Although there are still some strong cells moving by, the center of Dorian has moved past the Virgin Islands, and is now a hurricane. It even looks like one; here is a radar scan from the San Juan Airport Terminal radar from about 4:30pm, and a a recent GOES satellite image(click to see full size):
Not that much has changed from a dynamical track model standpoint since earlier today. They jitter around a bit from run to run, but most still change the “steering” for the storm to take it due west in to Florida this weekend. What has changed is that because Dorian avoided both Hispaniola and Puerto Rico, it enters the very warm waters and favorable atmosphere around The Bahamas poised to intensify into a major hurricane. Here is the latest (5pm Wednesday 28 August) official forecast track. It has shifted a bit south in anticipation of the stronger ridge. The biggest change from earlier today is they are now fully expecting landfall to be as a major hurricane:
Are there other scenarios? Yes, it could just keep on the more northward turn, and end up out towards Bermuda if the expected steering doesn’t develop, or if it isn’t as strong as expected, end up striking the Georgia, South Carolina, or North Carolina coast. But most of the guidance says the NHC scenario is most likely. That said, it is a bit of a dicey situation because we won’t know for at least another 24-36 hours if the turn is going to develop, or how sharp, or if it won’t turn north again later. Sorry about the uncertainty, but that’s just how it is with this storm. However, there is still plenty of time to react no matter what happens.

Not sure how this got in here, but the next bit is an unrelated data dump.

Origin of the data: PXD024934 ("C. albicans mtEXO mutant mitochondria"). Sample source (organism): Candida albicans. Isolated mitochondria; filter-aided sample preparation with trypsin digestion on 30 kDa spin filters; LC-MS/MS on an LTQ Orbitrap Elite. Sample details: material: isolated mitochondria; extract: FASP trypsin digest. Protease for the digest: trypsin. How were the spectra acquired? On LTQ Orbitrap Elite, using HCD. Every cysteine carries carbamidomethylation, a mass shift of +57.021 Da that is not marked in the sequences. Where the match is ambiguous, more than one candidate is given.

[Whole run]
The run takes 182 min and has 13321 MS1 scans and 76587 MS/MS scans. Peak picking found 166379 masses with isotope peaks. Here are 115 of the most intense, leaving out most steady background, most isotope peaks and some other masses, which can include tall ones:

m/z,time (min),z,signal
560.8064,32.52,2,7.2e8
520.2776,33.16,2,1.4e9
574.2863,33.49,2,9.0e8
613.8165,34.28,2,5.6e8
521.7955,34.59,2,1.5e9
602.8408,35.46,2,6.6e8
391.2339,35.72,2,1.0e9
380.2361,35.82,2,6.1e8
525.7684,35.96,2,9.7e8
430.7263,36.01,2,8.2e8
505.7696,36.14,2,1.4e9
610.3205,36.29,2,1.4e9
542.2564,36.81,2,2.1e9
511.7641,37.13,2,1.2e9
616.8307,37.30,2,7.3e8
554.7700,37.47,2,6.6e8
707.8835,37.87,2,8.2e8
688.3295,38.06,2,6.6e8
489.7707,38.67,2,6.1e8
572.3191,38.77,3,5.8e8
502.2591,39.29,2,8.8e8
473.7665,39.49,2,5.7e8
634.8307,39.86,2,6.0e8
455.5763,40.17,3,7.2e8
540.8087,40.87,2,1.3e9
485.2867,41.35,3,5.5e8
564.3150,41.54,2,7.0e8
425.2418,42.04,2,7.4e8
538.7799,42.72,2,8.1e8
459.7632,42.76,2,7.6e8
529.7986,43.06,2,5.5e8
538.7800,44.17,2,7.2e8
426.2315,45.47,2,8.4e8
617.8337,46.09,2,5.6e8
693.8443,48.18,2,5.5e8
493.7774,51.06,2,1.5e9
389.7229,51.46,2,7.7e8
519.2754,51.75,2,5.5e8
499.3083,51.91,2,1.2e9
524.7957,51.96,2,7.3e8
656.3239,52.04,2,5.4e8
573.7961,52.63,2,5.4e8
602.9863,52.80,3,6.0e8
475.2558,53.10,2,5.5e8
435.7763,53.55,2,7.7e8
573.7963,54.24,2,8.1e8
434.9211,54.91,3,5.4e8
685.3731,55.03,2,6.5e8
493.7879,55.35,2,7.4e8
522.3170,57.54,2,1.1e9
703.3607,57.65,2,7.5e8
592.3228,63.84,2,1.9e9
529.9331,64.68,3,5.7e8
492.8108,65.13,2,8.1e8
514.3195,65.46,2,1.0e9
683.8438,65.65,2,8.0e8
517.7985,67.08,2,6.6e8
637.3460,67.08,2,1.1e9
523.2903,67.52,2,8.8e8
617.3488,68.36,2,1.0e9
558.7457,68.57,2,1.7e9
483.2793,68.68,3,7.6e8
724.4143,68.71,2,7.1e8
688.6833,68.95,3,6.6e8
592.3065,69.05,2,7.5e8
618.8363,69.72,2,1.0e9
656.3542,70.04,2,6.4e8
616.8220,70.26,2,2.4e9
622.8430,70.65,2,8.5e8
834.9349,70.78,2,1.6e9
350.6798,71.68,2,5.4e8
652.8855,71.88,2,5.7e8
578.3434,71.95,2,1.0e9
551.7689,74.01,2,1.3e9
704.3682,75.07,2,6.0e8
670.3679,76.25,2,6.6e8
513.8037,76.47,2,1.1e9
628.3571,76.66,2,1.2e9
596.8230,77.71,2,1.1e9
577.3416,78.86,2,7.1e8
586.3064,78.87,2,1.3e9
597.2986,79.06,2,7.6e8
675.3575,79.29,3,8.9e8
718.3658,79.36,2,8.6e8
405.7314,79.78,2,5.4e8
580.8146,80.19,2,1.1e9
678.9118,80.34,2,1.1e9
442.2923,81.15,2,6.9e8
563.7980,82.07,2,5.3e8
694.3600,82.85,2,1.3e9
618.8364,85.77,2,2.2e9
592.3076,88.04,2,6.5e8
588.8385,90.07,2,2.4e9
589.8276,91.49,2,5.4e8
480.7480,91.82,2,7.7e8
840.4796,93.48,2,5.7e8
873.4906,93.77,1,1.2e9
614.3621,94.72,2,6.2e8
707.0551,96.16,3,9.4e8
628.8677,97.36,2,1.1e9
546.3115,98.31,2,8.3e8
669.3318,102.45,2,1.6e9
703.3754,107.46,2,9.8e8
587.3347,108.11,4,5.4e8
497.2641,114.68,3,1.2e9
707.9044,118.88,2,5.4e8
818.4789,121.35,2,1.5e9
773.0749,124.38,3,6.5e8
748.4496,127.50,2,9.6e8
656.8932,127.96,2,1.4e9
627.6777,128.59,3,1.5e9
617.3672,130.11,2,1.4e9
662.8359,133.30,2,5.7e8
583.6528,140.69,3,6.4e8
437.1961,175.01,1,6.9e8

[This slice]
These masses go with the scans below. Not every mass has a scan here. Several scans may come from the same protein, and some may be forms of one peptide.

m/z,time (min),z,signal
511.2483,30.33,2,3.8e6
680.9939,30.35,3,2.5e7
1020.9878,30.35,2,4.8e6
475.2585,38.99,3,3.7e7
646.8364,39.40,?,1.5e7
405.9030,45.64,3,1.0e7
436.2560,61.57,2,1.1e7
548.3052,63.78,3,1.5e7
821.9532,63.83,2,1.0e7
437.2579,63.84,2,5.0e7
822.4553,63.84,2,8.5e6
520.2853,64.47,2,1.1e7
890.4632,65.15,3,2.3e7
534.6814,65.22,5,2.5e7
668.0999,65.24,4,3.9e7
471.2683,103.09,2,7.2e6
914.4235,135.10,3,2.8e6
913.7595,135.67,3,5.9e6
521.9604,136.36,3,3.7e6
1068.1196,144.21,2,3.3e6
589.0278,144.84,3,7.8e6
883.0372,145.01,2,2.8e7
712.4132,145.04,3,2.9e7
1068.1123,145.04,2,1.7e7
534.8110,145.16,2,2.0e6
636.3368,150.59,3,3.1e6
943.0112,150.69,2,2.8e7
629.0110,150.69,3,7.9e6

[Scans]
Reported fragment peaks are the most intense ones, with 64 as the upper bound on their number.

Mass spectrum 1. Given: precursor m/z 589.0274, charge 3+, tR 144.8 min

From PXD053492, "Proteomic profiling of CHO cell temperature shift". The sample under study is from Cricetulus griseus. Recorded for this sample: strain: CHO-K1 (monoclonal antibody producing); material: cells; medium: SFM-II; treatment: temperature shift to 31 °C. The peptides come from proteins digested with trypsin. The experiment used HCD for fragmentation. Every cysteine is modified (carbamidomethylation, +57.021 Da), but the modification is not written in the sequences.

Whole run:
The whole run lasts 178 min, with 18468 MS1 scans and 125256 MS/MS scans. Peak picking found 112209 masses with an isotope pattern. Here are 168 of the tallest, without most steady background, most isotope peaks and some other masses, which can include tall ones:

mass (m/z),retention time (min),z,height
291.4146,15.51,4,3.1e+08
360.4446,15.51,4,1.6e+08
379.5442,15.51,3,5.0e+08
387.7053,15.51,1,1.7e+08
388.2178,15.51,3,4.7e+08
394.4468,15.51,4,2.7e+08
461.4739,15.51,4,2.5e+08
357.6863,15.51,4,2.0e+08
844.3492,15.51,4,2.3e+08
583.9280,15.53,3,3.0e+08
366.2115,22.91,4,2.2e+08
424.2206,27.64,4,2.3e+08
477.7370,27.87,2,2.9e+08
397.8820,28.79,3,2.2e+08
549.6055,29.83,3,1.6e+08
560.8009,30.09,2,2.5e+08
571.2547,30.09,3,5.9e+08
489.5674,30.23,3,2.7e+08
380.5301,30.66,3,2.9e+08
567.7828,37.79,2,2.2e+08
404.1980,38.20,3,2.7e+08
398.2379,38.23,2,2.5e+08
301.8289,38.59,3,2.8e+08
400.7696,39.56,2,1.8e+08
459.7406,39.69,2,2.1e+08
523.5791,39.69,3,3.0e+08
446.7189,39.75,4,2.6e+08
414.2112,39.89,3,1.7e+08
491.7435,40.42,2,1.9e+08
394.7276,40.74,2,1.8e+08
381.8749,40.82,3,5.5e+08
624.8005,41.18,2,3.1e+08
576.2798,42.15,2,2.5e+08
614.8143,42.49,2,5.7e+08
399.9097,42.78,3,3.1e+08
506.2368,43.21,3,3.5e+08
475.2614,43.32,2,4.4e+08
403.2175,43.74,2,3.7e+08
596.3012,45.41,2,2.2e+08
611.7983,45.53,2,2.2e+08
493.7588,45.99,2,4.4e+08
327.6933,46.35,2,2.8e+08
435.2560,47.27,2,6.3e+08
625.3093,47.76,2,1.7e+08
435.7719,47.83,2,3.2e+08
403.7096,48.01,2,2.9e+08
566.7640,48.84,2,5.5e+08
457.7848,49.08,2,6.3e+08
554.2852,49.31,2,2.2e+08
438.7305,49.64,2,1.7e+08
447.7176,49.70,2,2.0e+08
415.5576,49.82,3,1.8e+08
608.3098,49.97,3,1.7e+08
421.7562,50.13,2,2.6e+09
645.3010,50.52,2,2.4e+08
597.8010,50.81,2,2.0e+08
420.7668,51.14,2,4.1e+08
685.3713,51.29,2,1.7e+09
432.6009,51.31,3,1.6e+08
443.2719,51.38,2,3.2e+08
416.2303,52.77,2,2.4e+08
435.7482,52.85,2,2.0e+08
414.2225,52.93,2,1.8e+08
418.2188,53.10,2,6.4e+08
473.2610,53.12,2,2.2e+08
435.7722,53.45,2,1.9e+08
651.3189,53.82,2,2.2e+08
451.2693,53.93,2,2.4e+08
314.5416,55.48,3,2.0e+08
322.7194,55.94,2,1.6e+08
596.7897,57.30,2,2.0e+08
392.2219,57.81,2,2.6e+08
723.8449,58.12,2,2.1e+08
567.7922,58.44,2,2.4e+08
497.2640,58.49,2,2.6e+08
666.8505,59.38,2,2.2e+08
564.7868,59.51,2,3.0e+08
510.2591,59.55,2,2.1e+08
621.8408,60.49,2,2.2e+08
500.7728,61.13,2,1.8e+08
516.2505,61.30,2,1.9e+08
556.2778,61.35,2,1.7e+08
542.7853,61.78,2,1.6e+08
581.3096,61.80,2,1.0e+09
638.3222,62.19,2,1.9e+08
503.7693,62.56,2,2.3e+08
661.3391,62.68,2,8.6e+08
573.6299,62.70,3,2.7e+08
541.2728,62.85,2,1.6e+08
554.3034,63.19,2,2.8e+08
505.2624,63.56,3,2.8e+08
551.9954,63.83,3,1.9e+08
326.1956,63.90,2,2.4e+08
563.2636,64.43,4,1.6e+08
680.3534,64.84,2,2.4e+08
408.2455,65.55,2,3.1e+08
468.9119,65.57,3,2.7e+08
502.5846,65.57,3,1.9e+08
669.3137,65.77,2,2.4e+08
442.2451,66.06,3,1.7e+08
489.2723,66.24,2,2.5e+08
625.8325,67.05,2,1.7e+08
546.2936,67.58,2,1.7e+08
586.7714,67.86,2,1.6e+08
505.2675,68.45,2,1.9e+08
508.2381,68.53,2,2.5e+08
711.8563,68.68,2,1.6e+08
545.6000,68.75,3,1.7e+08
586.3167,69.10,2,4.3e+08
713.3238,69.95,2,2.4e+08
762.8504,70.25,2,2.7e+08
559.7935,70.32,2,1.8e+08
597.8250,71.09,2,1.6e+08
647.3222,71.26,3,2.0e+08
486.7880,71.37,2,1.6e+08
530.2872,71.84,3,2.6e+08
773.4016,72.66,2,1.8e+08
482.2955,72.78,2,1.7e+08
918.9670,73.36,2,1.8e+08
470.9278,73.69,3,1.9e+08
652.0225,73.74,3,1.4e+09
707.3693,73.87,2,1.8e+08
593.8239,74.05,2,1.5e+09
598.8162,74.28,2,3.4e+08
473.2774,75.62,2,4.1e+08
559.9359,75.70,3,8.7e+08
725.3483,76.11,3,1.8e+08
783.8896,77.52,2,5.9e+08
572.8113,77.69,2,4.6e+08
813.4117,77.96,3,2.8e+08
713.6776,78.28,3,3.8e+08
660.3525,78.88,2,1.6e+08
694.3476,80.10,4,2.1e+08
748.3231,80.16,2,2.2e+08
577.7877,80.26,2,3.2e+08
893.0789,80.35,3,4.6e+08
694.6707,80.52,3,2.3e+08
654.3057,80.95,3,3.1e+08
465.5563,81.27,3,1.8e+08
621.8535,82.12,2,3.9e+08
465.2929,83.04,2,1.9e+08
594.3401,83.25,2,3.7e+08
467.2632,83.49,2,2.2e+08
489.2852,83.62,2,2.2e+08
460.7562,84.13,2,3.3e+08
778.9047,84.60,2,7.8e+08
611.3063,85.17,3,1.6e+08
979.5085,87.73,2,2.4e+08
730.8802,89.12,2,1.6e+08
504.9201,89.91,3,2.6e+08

I’m often asked when it is time to take a storm seriously. That will probably be tomorrow if you are in Florida or The Bahamas. In the southern Bahamas and Turks and Caicos, the storm is expected to stay to your east. In the Northern Bahamas and Florida, pay attention to NHC for watch and warnings, and your local emergency managers for evacuation planning, as they will likely be coming soon. Make sure you know your shelters, evacuation routes and zones. If you didn’t have a plan already (seriously, you’re in FLORIDA and don’t have a hurricane plan???) then visit the FEMA site for some ideas and get it together. It looks like a bad Labor Day might be in store.
Further up the coast in GA/SC/NC, no need to freak out yet and break the refresh key on your computer (or these days, smudge up your smartphone and exhaust your data plan), but check in Friday with your favorite source of reliable information (which should be the NHC “Key Messages” product) and see what’s going on. There is still plenty of time to watch and see where this thing is going, but reviewing your plans and making sure you know what to do if the storm doesn’t turn enough (either way!) is smart. If it makes landfall as expected, there is some concern for coastal flooding as we are approaching a new moon and higher than normal tides anyway. The onshore winds will exacerbate that – but still a bit early to tell on that aspect, and the further shift to the south helps..